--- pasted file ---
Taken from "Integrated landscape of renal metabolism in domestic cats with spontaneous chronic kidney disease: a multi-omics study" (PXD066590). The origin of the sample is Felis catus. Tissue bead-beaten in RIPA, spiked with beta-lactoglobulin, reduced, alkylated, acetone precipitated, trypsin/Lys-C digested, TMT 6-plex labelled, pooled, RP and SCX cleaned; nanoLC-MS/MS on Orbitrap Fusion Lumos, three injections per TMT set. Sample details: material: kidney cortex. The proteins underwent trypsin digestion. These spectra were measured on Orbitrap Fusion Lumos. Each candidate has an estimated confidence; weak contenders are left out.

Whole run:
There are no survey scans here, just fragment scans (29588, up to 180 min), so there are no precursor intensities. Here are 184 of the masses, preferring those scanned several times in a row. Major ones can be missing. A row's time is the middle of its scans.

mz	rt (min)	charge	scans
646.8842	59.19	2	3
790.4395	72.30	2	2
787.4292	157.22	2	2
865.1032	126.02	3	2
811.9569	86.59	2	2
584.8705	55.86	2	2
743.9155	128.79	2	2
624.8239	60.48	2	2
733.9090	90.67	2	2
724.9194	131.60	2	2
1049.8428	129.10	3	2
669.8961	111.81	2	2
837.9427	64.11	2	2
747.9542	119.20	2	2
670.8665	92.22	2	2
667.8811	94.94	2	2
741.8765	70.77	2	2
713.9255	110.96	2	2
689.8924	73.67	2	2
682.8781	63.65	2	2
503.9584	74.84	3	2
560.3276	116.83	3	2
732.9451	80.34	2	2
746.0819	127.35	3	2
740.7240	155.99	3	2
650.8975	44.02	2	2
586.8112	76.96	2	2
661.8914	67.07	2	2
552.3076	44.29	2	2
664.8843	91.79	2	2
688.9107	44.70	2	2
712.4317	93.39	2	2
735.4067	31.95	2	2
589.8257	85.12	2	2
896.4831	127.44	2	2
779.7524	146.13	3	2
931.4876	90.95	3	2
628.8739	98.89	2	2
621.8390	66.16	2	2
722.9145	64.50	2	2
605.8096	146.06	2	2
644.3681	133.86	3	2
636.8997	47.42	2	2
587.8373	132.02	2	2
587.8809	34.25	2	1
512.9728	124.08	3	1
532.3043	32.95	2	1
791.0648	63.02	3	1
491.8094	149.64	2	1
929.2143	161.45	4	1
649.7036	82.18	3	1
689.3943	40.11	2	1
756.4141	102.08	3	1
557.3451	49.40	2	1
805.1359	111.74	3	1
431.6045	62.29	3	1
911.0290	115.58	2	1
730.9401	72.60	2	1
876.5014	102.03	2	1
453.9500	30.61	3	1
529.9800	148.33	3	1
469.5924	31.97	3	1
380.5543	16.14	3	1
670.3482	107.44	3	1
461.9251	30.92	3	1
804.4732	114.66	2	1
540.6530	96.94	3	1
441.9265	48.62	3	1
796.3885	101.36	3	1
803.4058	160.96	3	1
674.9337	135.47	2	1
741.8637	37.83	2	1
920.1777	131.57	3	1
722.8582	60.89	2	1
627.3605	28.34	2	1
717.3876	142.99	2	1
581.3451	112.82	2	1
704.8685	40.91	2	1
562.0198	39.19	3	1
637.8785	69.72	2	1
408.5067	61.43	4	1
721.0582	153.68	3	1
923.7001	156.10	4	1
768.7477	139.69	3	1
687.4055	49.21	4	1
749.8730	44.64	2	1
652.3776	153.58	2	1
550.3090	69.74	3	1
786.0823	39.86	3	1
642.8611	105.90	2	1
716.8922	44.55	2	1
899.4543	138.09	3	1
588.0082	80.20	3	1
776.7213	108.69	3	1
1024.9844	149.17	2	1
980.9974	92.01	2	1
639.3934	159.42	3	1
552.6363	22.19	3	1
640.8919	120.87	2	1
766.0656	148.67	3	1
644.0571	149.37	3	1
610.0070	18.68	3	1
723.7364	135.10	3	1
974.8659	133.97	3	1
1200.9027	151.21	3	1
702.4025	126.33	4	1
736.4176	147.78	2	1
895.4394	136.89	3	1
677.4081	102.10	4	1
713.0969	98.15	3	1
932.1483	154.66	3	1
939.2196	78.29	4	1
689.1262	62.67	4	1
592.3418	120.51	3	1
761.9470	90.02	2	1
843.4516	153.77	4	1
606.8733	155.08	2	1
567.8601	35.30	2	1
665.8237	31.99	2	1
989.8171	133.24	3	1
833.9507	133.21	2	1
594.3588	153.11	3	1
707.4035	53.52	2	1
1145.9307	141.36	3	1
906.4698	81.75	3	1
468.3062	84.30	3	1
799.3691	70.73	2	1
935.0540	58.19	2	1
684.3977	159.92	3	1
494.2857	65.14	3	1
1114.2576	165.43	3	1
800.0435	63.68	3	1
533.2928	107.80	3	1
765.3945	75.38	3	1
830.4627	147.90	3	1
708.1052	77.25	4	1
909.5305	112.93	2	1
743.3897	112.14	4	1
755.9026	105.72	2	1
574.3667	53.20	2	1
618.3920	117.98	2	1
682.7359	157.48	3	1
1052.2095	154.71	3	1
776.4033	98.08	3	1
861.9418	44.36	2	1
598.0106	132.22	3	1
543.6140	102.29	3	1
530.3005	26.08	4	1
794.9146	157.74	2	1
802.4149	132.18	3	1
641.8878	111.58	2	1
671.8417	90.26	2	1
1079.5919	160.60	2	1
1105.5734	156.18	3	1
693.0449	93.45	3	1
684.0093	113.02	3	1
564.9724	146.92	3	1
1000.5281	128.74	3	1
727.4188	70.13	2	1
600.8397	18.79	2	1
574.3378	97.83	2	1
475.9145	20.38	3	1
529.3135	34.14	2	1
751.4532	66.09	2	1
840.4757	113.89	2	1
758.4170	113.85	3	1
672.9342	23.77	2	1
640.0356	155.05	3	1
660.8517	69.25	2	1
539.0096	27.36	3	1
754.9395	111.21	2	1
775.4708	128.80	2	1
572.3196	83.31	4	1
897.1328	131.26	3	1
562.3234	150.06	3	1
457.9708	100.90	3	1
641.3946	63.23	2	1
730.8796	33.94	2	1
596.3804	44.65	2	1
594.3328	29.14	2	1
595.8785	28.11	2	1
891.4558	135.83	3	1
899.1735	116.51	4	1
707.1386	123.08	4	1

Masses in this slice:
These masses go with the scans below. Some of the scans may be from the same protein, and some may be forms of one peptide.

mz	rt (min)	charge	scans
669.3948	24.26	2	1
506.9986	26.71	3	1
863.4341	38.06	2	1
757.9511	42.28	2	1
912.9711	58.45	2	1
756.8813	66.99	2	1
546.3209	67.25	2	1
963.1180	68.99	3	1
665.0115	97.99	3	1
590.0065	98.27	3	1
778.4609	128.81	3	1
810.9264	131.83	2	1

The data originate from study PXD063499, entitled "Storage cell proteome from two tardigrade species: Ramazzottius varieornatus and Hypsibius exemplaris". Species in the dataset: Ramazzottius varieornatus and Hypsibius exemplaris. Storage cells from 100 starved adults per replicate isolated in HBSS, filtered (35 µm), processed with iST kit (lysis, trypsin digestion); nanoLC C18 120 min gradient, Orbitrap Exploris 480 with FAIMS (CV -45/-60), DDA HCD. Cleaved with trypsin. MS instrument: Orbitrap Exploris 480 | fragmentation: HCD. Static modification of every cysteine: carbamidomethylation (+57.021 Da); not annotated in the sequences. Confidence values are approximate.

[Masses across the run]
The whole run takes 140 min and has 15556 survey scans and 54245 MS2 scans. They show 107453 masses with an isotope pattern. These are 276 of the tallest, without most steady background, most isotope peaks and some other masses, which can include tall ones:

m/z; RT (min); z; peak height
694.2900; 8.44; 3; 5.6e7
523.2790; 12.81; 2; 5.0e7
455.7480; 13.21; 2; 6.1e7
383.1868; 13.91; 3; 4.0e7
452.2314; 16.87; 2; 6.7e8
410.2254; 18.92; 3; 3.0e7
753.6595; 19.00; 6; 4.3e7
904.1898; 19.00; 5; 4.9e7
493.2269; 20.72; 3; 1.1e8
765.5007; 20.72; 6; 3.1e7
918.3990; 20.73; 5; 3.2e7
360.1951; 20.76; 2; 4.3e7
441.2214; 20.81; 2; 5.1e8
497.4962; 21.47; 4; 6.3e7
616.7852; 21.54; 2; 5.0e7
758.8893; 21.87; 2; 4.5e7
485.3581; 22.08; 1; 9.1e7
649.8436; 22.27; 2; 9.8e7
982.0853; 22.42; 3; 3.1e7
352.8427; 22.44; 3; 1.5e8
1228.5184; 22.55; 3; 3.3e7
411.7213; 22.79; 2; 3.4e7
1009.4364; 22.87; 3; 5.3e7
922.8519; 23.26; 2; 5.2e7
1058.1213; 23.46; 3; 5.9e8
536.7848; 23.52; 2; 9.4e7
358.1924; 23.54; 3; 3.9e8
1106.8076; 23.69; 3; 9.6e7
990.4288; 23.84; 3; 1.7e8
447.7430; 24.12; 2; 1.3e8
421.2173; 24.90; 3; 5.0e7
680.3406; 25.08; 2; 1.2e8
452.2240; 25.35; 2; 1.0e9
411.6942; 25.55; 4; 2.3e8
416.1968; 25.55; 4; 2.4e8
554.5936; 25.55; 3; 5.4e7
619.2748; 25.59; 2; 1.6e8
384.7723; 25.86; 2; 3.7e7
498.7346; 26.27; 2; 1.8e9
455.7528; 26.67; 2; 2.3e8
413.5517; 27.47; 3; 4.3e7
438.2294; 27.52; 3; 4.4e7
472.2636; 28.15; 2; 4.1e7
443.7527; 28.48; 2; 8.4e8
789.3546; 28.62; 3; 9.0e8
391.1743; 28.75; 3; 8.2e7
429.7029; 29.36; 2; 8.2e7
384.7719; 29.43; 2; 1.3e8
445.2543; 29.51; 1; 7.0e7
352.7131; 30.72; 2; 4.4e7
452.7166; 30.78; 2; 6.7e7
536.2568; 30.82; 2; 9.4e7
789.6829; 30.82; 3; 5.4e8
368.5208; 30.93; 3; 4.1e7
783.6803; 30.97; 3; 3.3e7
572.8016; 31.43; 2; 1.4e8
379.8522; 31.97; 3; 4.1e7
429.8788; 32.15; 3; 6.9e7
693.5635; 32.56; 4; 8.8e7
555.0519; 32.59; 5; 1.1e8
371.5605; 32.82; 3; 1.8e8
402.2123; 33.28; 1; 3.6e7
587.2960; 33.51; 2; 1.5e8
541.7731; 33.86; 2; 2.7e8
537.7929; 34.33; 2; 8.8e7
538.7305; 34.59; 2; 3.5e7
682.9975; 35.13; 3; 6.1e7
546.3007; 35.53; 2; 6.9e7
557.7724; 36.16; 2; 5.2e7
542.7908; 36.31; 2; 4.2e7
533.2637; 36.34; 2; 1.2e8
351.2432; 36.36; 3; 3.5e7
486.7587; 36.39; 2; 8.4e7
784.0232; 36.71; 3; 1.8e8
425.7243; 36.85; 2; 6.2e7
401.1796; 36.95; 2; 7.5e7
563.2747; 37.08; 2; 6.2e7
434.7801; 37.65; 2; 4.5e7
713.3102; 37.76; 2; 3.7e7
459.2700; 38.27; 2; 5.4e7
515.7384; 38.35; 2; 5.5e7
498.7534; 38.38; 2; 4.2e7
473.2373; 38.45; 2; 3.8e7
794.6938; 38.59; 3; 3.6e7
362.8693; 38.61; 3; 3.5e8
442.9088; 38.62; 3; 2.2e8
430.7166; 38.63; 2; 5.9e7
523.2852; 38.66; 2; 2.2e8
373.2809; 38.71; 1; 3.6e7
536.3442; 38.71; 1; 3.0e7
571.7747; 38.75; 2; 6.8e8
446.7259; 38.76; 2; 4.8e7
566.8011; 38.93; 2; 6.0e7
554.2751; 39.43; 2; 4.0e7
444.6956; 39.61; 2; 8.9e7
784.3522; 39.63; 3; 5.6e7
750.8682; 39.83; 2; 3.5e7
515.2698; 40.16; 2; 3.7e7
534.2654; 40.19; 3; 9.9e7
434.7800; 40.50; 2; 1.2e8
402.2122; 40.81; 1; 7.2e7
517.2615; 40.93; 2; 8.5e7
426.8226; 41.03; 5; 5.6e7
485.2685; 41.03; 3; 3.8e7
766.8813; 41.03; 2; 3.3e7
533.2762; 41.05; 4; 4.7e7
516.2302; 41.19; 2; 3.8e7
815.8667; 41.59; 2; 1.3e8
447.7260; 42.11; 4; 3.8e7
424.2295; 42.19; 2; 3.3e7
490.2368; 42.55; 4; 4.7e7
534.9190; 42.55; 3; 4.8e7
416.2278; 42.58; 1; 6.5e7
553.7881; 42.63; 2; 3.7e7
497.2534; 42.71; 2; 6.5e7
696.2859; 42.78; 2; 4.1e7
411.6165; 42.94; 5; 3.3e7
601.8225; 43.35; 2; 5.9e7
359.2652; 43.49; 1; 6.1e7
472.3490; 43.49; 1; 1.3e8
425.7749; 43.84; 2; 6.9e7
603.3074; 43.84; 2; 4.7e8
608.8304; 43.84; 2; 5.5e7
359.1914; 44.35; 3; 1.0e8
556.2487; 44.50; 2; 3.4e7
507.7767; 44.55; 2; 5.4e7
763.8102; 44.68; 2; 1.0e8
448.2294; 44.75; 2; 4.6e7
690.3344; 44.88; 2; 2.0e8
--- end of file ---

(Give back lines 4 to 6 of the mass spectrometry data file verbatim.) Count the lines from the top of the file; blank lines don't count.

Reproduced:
mz	rt (min)	charge	scans
646.8842	59.19	2	3
790.4395	72.30	2	2